There also seems to have developed a whole lexicon of new phrases surrounding the scrum, most of which are difficult to understand their exact meaning. “Hit up”, “chasing around’, “pre-engagement” and “painting good pictures” are just a few.
The laws of physics and anatomy determine that a loosehead either pushes inward at a slight angle or will pop out of the left side of the scrum.
This is not “boring in” as it has very little effect on the opposing hooker. It also means the gap between the loosehead and his own hooker becomes greater, reducing the impact of the drive from his own second row. Lots of looseheads are being penalised for their “hips coming out” even though if a tighthead rolls his shoulder under, the loosehead has no choice but to follow him.
If a pre-engagement is that the packs close the last few inches between themselves slightly before the ref calls “set”, is this a problem as long as the scrum can continue and no one pushes until the ball is in? It hardly seems worth a free kick as you would be asking them to do it in a couple of seconds anyway.
Not standing up in the front row was introduced to prevent teams doing this to slow down a retreating scrum. Now teams are penalised if a players head pops up even as their own scrum is in the process of a strong advance. This makes no sense. Allowing teams to play off a collapsed scrum if the ball is at the back encourages weaker scrums to collapse once they have hooked the ball, increasing the chance of injury (but this increased risk is deemed acceptable as it speeds up play!)
How often do we see a scrum that has been pushed back some distance penalised? Just getting pushed back is not a penalty offence. If the idea is to see fewer scrums in a game, then don’t make them such a source of an easy point.
Whilst I’m sure the governing bodies make these law changes with good intentions, there is an apparent lack of understanding of the basic principles upon which the scrum is based.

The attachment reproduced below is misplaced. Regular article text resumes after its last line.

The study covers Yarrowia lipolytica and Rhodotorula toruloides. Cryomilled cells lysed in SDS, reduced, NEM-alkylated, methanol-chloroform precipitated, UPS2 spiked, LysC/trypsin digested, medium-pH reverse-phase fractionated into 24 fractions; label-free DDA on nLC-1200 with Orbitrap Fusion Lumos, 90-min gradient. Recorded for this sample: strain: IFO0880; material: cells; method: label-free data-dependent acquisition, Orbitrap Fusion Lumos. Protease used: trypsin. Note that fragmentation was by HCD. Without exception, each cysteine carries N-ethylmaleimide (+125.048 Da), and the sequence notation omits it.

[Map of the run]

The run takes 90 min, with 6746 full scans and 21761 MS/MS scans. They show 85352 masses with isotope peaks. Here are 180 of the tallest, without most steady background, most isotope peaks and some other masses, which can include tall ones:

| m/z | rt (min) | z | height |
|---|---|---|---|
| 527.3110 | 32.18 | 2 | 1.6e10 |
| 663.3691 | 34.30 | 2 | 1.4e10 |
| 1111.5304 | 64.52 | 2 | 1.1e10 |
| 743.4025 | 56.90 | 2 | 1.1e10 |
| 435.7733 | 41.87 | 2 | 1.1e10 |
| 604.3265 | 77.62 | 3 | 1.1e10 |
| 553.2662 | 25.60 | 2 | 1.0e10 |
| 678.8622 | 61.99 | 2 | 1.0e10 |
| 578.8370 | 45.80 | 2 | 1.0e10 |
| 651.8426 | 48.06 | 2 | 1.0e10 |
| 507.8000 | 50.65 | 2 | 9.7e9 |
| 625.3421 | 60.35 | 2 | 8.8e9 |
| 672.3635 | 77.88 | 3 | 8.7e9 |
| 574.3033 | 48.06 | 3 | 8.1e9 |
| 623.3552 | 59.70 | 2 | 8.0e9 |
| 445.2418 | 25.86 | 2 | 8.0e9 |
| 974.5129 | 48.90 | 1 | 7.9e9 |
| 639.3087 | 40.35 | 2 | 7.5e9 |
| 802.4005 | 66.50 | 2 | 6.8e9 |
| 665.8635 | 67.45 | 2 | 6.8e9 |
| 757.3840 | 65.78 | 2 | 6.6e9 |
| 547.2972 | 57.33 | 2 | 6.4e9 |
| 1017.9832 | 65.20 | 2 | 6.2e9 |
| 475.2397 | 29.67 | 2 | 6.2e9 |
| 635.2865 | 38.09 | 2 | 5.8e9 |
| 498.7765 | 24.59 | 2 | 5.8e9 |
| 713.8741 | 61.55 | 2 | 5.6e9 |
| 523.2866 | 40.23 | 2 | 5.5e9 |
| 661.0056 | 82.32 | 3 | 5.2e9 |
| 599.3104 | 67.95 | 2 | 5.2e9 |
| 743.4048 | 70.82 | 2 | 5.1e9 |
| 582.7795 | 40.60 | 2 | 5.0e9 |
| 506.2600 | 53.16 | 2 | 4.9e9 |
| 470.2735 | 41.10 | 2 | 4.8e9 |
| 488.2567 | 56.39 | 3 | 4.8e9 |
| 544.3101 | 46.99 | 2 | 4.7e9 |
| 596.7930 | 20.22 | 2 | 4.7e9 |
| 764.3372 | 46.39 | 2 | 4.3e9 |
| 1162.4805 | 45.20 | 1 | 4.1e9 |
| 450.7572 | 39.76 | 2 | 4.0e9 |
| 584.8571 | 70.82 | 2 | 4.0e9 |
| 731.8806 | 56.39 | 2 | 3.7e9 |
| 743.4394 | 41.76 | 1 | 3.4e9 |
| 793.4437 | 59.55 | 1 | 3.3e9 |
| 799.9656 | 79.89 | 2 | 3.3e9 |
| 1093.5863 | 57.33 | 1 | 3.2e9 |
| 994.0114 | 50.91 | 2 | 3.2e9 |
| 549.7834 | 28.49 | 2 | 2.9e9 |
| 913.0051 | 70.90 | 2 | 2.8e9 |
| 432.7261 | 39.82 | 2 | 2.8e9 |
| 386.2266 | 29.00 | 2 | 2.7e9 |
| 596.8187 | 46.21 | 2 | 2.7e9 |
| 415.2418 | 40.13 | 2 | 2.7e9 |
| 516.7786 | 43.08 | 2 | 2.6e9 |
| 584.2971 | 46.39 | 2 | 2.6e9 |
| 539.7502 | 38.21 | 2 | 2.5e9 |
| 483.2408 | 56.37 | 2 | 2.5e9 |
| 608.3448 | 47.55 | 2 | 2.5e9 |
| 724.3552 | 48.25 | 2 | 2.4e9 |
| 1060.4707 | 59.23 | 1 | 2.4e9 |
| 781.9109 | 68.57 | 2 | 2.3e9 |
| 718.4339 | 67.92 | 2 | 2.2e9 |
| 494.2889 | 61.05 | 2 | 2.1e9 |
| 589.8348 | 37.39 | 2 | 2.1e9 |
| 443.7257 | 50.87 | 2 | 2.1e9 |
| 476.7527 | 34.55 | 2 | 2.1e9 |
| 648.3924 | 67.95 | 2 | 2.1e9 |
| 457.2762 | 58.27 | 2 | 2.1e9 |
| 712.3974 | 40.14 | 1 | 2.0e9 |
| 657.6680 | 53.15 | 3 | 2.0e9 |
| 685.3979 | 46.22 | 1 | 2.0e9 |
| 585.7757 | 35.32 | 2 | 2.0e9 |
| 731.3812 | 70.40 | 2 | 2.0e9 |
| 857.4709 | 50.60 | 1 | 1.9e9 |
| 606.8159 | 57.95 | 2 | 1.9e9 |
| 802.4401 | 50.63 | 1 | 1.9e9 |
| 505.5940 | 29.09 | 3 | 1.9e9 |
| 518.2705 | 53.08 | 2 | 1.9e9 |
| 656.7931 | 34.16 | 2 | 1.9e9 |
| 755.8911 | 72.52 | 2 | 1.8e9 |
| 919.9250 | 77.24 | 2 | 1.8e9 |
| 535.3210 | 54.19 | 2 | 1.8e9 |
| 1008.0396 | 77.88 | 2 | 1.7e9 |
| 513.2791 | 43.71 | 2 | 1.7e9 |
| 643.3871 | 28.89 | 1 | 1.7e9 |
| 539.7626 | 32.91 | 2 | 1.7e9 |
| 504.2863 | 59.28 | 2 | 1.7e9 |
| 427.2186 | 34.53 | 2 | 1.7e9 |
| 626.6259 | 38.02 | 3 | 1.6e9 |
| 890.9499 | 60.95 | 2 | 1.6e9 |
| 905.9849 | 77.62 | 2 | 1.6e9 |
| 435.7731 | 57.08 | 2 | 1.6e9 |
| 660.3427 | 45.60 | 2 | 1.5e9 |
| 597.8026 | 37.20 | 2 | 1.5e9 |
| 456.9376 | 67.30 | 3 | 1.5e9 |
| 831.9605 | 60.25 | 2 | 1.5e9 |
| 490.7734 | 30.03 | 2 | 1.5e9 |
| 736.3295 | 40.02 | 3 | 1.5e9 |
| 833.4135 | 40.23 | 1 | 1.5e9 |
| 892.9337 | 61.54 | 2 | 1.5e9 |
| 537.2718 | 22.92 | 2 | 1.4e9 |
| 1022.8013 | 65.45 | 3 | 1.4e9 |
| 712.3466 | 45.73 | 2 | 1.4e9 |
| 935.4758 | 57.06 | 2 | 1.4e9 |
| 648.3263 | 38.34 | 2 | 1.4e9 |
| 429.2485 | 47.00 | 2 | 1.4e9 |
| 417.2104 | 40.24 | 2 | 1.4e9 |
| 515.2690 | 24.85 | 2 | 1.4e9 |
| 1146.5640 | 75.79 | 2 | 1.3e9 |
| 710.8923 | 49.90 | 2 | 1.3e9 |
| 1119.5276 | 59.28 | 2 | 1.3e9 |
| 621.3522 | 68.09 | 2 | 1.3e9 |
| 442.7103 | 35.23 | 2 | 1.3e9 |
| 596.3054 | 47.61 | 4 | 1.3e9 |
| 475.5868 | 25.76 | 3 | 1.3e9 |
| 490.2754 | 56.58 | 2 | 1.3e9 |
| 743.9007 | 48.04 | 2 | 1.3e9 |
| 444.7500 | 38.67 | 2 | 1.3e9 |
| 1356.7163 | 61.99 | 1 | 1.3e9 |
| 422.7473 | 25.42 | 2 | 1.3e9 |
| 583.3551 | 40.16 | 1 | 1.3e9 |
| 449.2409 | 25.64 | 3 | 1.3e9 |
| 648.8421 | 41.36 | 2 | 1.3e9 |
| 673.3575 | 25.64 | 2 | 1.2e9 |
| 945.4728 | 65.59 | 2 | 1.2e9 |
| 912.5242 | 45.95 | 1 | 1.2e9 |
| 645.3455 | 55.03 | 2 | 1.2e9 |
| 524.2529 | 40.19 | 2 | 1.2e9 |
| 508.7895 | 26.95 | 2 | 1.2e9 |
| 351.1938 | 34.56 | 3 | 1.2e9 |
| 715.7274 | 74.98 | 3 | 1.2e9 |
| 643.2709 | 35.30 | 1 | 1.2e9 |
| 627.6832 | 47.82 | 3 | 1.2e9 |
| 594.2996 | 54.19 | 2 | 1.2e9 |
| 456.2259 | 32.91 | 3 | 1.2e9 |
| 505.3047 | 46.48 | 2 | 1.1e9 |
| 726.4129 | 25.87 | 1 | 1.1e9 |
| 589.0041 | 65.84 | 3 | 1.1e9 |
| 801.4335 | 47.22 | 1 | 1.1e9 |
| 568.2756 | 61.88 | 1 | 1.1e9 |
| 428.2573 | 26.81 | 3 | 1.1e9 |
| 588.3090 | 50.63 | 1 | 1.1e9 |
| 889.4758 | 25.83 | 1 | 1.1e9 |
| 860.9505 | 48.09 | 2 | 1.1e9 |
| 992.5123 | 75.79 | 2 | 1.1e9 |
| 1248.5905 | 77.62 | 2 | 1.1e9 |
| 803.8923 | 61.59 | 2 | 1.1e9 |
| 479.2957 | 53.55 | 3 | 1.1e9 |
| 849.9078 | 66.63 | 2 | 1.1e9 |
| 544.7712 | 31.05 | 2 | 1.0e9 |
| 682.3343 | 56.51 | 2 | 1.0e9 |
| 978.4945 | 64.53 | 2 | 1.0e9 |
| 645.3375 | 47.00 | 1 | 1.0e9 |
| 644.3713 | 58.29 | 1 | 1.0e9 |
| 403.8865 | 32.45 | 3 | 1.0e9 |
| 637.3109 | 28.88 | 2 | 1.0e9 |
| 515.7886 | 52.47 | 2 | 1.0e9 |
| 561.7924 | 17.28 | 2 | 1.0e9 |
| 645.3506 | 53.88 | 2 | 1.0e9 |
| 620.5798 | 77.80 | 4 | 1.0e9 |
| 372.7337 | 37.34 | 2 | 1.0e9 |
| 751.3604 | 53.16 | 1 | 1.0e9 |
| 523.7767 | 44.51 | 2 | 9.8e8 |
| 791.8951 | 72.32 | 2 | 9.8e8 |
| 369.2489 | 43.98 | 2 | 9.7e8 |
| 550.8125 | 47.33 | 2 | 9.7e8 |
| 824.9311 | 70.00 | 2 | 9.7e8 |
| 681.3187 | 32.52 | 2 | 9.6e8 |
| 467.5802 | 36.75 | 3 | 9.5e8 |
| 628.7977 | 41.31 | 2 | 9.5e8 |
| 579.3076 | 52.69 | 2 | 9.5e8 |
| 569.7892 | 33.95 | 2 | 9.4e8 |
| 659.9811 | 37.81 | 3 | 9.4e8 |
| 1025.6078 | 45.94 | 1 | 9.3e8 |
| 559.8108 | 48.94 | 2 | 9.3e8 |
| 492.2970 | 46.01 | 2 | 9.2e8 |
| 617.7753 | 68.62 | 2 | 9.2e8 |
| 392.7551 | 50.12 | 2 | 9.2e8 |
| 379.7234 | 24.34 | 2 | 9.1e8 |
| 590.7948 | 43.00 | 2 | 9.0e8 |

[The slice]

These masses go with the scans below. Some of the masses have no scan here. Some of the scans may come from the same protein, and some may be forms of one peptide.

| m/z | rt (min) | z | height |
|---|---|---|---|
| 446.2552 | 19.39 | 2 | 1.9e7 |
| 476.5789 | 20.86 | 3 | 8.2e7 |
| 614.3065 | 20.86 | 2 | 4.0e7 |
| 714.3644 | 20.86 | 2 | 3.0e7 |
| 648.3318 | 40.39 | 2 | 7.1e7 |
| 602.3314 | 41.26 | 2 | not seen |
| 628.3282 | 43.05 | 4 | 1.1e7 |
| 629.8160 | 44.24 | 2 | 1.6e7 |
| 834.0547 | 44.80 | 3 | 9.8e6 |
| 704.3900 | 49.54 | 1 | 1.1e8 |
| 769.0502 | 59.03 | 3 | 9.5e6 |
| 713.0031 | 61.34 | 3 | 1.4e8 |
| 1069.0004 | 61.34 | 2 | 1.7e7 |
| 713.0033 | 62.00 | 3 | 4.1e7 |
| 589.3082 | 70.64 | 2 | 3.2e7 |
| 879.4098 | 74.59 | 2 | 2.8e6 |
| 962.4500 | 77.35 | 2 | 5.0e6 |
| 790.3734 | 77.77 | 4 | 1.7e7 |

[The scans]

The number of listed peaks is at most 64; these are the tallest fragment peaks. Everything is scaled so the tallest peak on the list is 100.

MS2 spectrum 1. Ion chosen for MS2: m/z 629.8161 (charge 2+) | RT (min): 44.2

Referees should be encouraged to assess what advantage is being gained from any perceived infringement before awarding a penalty.
As we strive to ensure that all other aspects of decision making are helped by technology, why are we leaving this facet of the game to descend into a lottery? For matches with TMO facilities, the addition of a front row specialist would seem an obvious and welcome addition.
Referees are under huge pressure to move the game along, but this has come at the cost of an appreciation for the nuances of front row play. As in all areas of refereeing, all you can hope for is consistency. If losing your bind, or putting your hand on the floor is a penalty offence, then penalise quickly and every time it occurs.
Having some empathy for the players is also important as you too often see obvious slips penalised. I would much rather see a reset scrum than the referee guess a decision and get it wrong, and affect the outcome of the game.
As one of the less glamorous and more demanding positions in rugby, the devaluation of the scrum will do little to encourage more players to aspire to play in the front row. I fear the day will come soon when scrums are completely abandoned, and as with everything else in life, we will only truly appreciate what we’ve lost once it’s gone.
Author: John Vaughan
John Vaughan. Part time dentist and full time fan of all things rugby (especially Welsh rugby!)